Many homeschoolers have become intrigued by the educational philosophy and techniques developed by Italian physician Maria Montessori a century ago. So what do you think of when you hear the phrase "Montessori school"? A preschool program? Or perhaps a school that goes from preschool all the way to age 9, or age 12?
Although most parents don't know this, Montessori middle and high schools have been quietly opening for several decades.
According to Tim Seldin, President of The Montessori Foundation (www.montessori.org), and himself a graduate of a Montessori high school:
Today there are perhaps two hundred Montessori middle school programs across North America, and many more are in various stages of development. They range from small programs found in independent Montessori schools... to large public Montessori middle school programs found around the country.1
You might be curious, as I was, about what exactly goes on in those Montessori middle and high schools. What are they doing that's so different from the typical public school, Christian school, or prep school? Is it working? And what can homeschoolers learn from these years of Montessori teaching and experimentation?
For answers, I turned to two sources: Tim Seldin, one of the world's greatest experts on Montessori secondary education, who you have already met above, and Dr. Betsy Coe.
A past president of the American Montessori Society (www.amshq.org), Dr. Coe is not only the founder of the School of the Woods, a middle school and high school based on Montessori principles, but is also the Director of the Houston Montessori Center of Teacher Education, the only accredited program in the world to provide preK-12 teacher education according to Montessori principles. Today, she regularly visits other Montessori middle and upper schools across North America and around the world, observing and consulting.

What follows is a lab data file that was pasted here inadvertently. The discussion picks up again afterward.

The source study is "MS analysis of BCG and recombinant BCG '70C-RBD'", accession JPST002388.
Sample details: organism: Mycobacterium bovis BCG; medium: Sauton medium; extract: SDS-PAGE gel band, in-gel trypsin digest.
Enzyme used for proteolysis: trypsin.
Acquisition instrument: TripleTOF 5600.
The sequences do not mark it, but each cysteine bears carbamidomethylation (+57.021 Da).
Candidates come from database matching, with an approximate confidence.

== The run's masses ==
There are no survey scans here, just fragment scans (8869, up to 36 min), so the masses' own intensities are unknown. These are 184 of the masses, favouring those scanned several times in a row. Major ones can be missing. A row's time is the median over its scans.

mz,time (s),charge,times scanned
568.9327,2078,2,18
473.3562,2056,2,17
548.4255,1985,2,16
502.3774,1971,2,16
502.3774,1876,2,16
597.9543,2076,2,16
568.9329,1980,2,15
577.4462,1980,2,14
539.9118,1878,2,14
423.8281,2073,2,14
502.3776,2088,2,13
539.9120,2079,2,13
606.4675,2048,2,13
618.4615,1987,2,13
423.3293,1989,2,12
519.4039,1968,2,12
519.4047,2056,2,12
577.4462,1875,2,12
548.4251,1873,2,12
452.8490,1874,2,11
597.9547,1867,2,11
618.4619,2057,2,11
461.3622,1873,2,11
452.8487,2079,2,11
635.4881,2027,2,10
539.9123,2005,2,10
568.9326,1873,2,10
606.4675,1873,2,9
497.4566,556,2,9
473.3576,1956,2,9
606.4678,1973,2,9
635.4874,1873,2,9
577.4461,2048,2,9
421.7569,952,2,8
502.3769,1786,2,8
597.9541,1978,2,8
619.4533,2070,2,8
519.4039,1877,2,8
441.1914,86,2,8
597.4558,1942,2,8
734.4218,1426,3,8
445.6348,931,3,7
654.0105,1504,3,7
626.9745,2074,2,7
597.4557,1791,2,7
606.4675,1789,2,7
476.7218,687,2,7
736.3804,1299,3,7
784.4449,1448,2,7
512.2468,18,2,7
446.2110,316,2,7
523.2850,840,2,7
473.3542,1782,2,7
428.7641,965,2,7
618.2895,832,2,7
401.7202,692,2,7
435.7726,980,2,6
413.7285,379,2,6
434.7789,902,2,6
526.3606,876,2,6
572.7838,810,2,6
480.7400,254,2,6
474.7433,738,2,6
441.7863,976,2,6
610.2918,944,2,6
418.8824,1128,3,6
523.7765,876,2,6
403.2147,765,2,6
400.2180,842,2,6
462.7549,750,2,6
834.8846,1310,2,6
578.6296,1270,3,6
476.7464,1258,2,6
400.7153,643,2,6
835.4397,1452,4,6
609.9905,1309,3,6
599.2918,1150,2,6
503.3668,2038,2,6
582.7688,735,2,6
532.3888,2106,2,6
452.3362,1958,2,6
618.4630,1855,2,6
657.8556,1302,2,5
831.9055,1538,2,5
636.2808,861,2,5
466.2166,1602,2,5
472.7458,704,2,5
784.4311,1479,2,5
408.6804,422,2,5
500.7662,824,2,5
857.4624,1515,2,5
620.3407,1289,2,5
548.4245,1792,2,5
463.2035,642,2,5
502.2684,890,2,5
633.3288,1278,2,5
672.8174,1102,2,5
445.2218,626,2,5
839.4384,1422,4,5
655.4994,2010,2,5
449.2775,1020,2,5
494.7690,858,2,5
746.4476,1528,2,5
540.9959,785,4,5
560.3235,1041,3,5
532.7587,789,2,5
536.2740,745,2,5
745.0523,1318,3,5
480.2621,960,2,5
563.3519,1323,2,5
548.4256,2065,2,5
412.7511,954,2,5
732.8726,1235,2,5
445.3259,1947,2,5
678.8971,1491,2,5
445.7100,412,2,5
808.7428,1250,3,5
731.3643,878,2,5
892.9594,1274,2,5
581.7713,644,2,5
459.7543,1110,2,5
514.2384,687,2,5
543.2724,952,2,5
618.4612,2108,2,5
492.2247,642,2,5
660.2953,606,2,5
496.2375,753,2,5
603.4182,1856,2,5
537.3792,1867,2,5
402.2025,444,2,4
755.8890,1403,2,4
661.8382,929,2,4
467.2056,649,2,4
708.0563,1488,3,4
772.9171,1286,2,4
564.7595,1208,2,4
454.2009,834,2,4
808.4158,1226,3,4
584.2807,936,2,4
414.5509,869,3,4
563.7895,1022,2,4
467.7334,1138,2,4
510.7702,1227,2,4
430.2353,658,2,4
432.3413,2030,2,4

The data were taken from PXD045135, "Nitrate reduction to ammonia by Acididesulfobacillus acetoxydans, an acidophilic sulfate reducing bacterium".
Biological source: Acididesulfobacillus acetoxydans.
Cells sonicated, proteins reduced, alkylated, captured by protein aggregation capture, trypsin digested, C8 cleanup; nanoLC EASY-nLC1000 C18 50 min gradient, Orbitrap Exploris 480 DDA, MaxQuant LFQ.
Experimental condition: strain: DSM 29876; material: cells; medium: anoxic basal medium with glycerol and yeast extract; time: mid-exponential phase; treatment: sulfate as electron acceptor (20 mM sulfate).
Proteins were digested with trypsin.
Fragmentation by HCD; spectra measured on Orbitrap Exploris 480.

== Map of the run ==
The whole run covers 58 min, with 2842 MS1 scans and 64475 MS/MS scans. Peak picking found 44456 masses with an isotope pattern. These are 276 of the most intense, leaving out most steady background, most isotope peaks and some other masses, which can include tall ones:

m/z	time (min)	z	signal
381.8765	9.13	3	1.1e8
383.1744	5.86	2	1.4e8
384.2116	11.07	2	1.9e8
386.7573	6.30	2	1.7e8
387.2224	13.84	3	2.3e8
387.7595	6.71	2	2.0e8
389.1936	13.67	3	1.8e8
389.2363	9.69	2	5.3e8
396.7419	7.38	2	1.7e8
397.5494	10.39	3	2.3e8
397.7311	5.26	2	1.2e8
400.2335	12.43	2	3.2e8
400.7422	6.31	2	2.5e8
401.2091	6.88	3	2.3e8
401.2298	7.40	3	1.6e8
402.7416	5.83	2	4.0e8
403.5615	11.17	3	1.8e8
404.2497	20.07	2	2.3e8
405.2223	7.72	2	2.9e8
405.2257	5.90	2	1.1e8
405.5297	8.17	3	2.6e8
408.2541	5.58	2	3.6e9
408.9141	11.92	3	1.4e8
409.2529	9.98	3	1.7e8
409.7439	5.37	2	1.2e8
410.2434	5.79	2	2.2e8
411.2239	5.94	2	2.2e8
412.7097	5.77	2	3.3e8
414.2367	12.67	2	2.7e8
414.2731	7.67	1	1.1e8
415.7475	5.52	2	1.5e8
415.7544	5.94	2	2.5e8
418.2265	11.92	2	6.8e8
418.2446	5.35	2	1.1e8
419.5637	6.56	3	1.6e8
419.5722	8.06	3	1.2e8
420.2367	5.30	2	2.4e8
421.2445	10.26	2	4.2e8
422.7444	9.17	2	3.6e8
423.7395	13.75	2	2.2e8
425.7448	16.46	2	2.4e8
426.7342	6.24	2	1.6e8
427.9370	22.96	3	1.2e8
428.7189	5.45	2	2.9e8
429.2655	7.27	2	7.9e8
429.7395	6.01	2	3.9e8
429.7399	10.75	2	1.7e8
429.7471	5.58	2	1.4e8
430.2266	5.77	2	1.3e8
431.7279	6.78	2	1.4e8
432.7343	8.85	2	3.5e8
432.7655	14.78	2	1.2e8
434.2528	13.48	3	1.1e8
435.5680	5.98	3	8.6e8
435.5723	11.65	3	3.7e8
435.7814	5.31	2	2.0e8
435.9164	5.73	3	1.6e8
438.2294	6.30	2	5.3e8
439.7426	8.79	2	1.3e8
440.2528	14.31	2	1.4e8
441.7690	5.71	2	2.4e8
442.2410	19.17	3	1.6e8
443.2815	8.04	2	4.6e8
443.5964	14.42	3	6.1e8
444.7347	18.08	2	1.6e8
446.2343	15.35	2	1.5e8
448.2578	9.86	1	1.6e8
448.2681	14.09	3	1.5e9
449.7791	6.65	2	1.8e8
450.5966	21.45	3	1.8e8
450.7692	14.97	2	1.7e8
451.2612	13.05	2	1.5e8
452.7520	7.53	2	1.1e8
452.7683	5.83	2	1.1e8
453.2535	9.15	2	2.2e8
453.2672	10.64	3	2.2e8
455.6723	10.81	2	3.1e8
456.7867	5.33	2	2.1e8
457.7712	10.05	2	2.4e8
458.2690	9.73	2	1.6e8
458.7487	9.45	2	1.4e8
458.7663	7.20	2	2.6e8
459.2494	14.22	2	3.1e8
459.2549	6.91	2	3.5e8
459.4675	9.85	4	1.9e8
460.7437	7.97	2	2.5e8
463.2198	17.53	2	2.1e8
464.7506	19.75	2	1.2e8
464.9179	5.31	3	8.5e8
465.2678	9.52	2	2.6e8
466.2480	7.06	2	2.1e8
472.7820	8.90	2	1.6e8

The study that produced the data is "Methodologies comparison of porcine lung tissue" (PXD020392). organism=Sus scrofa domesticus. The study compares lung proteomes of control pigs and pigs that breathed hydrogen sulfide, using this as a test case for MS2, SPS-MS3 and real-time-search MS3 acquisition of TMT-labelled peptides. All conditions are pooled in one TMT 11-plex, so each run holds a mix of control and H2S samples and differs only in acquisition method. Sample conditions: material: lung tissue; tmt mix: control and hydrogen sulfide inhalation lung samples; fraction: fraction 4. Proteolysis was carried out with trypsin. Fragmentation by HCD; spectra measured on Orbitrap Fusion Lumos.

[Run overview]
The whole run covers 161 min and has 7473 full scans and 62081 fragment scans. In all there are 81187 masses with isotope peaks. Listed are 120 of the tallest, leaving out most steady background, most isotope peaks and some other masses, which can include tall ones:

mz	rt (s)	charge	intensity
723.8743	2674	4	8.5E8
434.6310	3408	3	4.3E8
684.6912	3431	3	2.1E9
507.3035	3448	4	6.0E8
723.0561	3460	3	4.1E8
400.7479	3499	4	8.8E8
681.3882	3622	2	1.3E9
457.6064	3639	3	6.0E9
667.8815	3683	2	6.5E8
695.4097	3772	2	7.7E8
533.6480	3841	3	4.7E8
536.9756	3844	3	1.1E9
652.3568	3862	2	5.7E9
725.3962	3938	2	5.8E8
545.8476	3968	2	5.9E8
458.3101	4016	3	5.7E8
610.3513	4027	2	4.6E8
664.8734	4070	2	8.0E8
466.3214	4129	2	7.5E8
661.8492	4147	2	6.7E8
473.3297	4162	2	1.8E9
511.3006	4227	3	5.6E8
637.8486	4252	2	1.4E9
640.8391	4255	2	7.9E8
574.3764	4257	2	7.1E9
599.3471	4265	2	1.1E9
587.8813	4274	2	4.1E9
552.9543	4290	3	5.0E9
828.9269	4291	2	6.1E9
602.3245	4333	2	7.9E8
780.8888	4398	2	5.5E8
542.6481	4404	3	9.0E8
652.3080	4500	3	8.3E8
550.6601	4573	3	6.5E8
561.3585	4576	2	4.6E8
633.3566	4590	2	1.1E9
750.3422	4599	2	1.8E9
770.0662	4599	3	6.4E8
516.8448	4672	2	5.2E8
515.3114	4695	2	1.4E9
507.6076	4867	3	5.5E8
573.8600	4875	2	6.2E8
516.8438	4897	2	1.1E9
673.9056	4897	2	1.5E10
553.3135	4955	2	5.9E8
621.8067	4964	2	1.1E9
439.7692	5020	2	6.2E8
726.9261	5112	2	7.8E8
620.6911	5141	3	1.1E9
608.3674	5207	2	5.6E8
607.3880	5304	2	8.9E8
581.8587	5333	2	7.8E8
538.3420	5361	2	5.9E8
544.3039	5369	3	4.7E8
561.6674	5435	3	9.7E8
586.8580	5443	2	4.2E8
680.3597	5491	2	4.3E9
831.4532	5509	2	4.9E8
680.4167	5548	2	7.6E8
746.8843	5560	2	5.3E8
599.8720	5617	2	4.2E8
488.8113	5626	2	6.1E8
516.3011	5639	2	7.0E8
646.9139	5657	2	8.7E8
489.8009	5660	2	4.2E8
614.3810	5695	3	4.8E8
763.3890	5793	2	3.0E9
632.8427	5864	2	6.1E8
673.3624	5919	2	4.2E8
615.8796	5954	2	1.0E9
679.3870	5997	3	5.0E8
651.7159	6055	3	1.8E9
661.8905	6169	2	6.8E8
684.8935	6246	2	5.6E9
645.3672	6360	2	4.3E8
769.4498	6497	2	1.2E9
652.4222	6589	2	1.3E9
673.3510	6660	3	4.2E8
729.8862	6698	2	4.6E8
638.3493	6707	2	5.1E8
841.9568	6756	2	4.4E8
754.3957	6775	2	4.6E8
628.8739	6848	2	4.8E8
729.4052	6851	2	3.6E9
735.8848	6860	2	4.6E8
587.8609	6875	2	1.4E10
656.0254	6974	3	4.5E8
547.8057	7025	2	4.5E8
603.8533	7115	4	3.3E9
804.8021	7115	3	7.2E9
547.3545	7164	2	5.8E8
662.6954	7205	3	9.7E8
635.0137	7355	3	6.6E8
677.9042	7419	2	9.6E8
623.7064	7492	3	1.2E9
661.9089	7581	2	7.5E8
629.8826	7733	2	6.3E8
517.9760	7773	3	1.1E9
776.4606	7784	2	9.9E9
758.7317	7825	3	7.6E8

Still, we homeschoolers have learned to be wary of mere credentials. We want to see the results before we consider anyone an expert. So I was as impressed as you likely also are to find that last year an amazing 20 percent of School of the Woods graduates were National Merit Finalists, an honor achieved by less than 1/4 of 1 percent of those who take the PSAT/NMSQT. Yet the school does not prescreen its students for genius status, or even teach to the test.
Becoming a National Merit Finalist requires more than just great test scores. Semi-finalists, chosen on the basis of those test scores, have to write an essay, provide a high-school transcript, and also a resumé of their activities, work experience, hobbies, etc. A student has to have an impressive background in many areas, as well as great academics.
I was able to track down Dr. Coe and get the speech she gave at the American Montessori Society conference this year.2 She also graciously sent me the PowerPoint sides that accompanied her talk.
After hours of studying Dr. Coe's speech and Tim Seldin's article, obviously I'm no expert on Montessori secondary education. And in this short article, I can't possibly tell you everything they covered. But, like an explorer surveying a new land, I can at least spy out the mountains and valleys. So please allow me to share with you the main features that struck me about Montessori middle and high school education.
Meetings 'R Us
Each day at a Montessori school starts with a community meeting in which as far as possible everyone sits in a circle. Students take turn leading the meeting, and everyone is expected to behave with respect.
These meetings are not mere window dressing. The students are responsible for creating school policies, dealing with infractions, and running some school functions.
Unschoolers are smiling and saying, "We already have family meetings!" Those of us from a more traditional background will be interested to learn that when the kids are involved in making the policies, the kids are more likely to obey the policies.
However, it's not all just laid-back good feelings. Montessorians take meetings very seriously. The kids learn to follow Robert's Rules of Order, the standard for parliamentary procedure. Since in the adult world people perceive the person who keeps a meeting on track as the real leader, regardless of title, I would say that these kids are learning to be leaders.
What the Kids Get to Do
Kids do a lot more in Montessori schools than typical schools. This includes work, simulation of real-world challenges, some actual real-world adventures, community service, and lots of hands-on projects.
For instance, just as many homeschool families and teens have their own businesses, at School of the Woods the middle-school students run their own for-profit soup and salad bar.
High-school students take the entire month of January for community service. Ninth graders work in their local community. Tenth graders usually go to Latin America for a service project. The juniors, who are involved in college preparation, spend part of the month living and working in a Montessori middle school somewhere in the Western hemisphere. They further prepare for college by coming back and living in their classroom, which is temporarily turned into a dorm.